This is a a story of the day that I met this female and her three cubs-of-the-year while out in the woods one sunny British Columbian late afternoon in 2013. The story is not special in anyway, except that it is special in every way. That is to say that this is a bear encounter that I was able to capture on film, a bear encounter with a female and her cubs, both of us caught unawares by the others presence.
Over the last 4 seasons I have spent many hours out in the coastal temperate rainforests of British Columbia as a guest of the owners of Knight Inlet Lodge. I have during my time here walked well worn trails and set up a network of trail cameras to capture bear movements and behaviours. On this day in 2013 I was driving down a logging road after checking one the furthest placed cameras when I noticed a bear trail that had opened up to the side of the road. The entrance to the trail was open and the bush had become well worn into and out of the tree line. It was the first time I had noticed the trail so I stopped the car and got out to take a look. When I returned to my car a few minutes later I saw these 4 bundles of bear fur meandering their way up the road towards me.
I made the decision to return to my vehicle (a little Suzuki 4×4) and record whatever they were up to. The bears were walking where I wanted to drive, they were relaxed: playing and feeding as they went. I didn’t want to disturb them by starting the car and driving at them, it seemed the wrong thing to do and somewhat aggressive. So I made sure they had seen me and stayed put. The rest I captured as best I could resting the camera on the wing mirror of the car (I always carry a tripod now). The footage is stable and easy to watch, I’ve edited out the jumpy bits.
The encounter took place in 2013 and I have since spent many hours working what I captured into the film work that will accompany my Ph.D thesis. I’ve tried hard to edit the footage and place it in an easy to watch sequence that follows film convention and unfolds a narrative, but at this moment in time I want to offer something else. I don’t want to lead you in some fictionalised dance of bear ecology or beautiful imagery. I just want to lay bare the footage in real time, so that if you wish you can encounter the bear with me, make your own decisions about the behaviour of the bear and safety and the fear that should accompany an encounter with a (to quote the all too common rhetoric about bears, that often originates with someone who has never seen one) ‘ferocious’ grizzly bear.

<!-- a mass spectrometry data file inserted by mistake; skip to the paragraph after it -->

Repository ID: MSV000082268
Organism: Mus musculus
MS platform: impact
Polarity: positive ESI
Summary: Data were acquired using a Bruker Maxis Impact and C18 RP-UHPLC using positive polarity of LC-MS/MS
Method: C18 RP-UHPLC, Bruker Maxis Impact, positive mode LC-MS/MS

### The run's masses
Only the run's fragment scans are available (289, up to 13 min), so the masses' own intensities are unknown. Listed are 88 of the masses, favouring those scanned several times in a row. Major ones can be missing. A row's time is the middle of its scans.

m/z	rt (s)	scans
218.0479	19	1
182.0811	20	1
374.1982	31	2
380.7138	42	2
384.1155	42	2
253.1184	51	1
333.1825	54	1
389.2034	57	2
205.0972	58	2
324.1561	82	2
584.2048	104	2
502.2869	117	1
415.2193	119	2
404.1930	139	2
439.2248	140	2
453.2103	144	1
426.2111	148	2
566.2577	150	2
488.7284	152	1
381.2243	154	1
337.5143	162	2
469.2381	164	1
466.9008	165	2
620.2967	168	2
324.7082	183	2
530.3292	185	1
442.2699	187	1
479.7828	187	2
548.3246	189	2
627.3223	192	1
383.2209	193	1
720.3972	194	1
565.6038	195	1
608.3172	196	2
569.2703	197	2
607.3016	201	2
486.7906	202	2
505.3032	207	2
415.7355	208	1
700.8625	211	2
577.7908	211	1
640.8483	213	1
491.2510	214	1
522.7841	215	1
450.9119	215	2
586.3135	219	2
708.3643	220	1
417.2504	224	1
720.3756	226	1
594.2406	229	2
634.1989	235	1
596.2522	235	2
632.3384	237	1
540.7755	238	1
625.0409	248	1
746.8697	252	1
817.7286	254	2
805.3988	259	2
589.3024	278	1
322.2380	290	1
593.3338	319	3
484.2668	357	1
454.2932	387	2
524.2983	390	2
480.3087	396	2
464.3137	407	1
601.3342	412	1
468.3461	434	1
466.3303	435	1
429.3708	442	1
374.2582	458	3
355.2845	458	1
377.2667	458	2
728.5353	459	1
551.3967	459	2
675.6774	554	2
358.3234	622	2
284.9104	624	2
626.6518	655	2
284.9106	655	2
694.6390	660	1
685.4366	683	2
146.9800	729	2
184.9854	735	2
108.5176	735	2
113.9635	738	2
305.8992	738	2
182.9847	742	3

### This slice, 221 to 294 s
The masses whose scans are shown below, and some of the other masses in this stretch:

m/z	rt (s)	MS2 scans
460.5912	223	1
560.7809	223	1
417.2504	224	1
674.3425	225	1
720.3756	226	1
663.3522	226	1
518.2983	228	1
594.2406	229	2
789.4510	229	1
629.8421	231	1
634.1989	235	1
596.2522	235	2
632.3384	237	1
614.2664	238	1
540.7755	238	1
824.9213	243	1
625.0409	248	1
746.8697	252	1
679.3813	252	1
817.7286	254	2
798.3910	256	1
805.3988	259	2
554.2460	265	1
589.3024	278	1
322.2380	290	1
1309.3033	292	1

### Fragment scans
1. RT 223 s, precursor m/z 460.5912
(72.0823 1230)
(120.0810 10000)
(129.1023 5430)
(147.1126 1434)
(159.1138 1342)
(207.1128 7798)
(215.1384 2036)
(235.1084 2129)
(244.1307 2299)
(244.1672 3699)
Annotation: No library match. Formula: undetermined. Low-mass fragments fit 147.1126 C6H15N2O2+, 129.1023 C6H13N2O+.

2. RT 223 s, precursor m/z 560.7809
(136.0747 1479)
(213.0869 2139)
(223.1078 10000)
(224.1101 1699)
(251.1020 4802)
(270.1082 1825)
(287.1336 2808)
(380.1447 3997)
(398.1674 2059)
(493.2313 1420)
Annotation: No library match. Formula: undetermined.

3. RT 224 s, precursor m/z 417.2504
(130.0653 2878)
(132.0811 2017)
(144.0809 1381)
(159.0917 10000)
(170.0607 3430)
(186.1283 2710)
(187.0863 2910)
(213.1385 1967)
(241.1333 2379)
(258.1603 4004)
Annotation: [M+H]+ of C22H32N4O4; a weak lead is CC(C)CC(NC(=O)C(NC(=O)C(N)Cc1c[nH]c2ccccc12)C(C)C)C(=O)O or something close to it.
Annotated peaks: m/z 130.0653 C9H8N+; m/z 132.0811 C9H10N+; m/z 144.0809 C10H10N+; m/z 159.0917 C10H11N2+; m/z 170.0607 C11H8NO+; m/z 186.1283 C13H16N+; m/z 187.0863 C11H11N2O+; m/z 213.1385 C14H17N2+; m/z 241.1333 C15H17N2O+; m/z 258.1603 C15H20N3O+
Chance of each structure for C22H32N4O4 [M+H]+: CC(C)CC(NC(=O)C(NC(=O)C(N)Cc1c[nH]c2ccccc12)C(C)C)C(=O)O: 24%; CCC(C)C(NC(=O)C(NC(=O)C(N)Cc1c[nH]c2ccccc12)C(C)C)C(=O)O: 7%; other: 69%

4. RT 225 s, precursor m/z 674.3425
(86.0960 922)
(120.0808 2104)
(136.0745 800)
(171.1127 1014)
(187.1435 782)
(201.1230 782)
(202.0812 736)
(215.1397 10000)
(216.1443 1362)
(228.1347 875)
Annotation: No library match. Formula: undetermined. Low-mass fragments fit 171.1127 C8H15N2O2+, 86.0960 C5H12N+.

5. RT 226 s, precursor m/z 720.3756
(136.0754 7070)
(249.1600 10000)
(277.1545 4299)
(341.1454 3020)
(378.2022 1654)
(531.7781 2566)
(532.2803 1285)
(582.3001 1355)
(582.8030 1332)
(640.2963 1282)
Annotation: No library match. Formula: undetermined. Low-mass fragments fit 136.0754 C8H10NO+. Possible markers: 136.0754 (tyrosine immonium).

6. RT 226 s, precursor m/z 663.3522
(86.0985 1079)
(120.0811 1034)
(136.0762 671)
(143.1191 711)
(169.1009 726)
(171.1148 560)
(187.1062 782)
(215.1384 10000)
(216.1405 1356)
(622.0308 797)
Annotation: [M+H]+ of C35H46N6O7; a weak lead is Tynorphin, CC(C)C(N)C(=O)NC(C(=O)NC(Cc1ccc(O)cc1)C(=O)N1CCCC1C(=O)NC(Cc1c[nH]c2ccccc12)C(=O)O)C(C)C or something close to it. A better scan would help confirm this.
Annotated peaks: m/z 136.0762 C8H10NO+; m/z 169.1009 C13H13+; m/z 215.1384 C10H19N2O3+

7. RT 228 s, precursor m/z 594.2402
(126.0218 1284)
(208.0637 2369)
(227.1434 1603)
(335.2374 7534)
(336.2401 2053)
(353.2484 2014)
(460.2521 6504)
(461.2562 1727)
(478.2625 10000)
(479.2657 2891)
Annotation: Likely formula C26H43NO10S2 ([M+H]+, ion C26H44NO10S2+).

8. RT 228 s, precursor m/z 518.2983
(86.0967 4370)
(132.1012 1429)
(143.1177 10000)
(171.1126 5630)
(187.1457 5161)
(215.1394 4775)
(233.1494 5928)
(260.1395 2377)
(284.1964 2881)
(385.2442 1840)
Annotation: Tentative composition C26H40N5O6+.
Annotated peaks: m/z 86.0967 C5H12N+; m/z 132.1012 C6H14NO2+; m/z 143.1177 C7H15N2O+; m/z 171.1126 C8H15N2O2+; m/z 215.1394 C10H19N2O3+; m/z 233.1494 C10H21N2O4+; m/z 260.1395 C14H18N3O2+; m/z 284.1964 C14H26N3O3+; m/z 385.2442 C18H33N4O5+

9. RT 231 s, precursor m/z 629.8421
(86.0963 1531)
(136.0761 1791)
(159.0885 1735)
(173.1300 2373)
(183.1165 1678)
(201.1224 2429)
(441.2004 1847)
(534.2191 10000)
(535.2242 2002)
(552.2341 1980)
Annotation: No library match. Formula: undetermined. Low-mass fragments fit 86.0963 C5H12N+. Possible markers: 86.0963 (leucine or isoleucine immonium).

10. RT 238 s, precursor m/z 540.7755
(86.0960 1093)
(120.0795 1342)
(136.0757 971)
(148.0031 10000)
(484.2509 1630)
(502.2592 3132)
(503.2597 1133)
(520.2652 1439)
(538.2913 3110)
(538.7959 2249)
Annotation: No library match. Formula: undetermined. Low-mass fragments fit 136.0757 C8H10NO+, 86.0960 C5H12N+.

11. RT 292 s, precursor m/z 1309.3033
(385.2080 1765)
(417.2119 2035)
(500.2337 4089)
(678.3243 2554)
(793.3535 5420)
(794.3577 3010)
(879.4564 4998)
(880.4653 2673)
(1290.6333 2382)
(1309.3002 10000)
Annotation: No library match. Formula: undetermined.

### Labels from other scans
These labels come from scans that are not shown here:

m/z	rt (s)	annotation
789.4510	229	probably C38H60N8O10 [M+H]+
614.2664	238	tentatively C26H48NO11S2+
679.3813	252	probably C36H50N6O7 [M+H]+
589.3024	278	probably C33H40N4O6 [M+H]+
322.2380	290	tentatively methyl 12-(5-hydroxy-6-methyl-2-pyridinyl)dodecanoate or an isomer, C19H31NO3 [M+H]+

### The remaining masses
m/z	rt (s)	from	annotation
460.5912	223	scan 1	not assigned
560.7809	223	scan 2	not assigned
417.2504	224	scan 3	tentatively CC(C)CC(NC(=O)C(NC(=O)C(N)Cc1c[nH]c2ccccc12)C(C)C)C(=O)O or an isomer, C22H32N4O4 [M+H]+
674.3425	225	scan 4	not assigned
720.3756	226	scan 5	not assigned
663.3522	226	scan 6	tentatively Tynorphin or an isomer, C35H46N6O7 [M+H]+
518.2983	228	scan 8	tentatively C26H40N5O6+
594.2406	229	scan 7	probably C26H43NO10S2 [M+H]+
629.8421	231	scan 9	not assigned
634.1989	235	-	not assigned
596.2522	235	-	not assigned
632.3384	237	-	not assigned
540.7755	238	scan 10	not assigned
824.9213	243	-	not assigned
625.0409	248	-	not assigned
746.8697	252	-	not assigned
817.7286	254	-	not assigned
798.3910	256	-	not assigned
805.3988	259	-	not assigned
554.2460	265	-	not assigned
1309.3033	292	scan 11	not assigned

This encounter is not unique, it epitomises my encounters with bear families. I’ve often met a female with cubs out walking in the woods and against all my sensibilities and all that I learned in the media before we’ve always wanted very little to do with each other. I’ve said it before and I will many times more; bears are not unpredictable, people are. I react to the bears as they do to me, I give them space and I respond to each individual encounter assessing behaviour and thinking about my actions carefully and calmly, I certainly DO NOT PANIC.
Meet Beatrice. She walks up the hill sits a few meters away and gives me the occasional sniff and glance, she and her cubs know that I am there. She sits for a while as the family play and feed on grass and herbs then she leads the ‘charge’ back down the hill. THE END.
The encounter happens to be with a bear who has since become recognisable and is referred to by the name Beatrice, because that is easier than me saying F006 (which is her alpha numeric reference in my ID catalogue) or ‘one of the bears that had 3 COY’s in 2013′; you understand I’m not being anthropomorphic or over familiar with a wild bear, just trying to shorten my sentences when talking and writing about my experiences.
Feel free to scan through, the sequence is about 12 minutes long. All of this was shot on my old Canon 5d MKii with a borrowed 100-400 mm IS USM barrel lens with push pull zoom. Sound is recorded on the camera mic, you’ll me hear me huffing and puffing a bit along with the odd click of camera buttons. The bears for the most part were silent with only an occasional groan from a cub.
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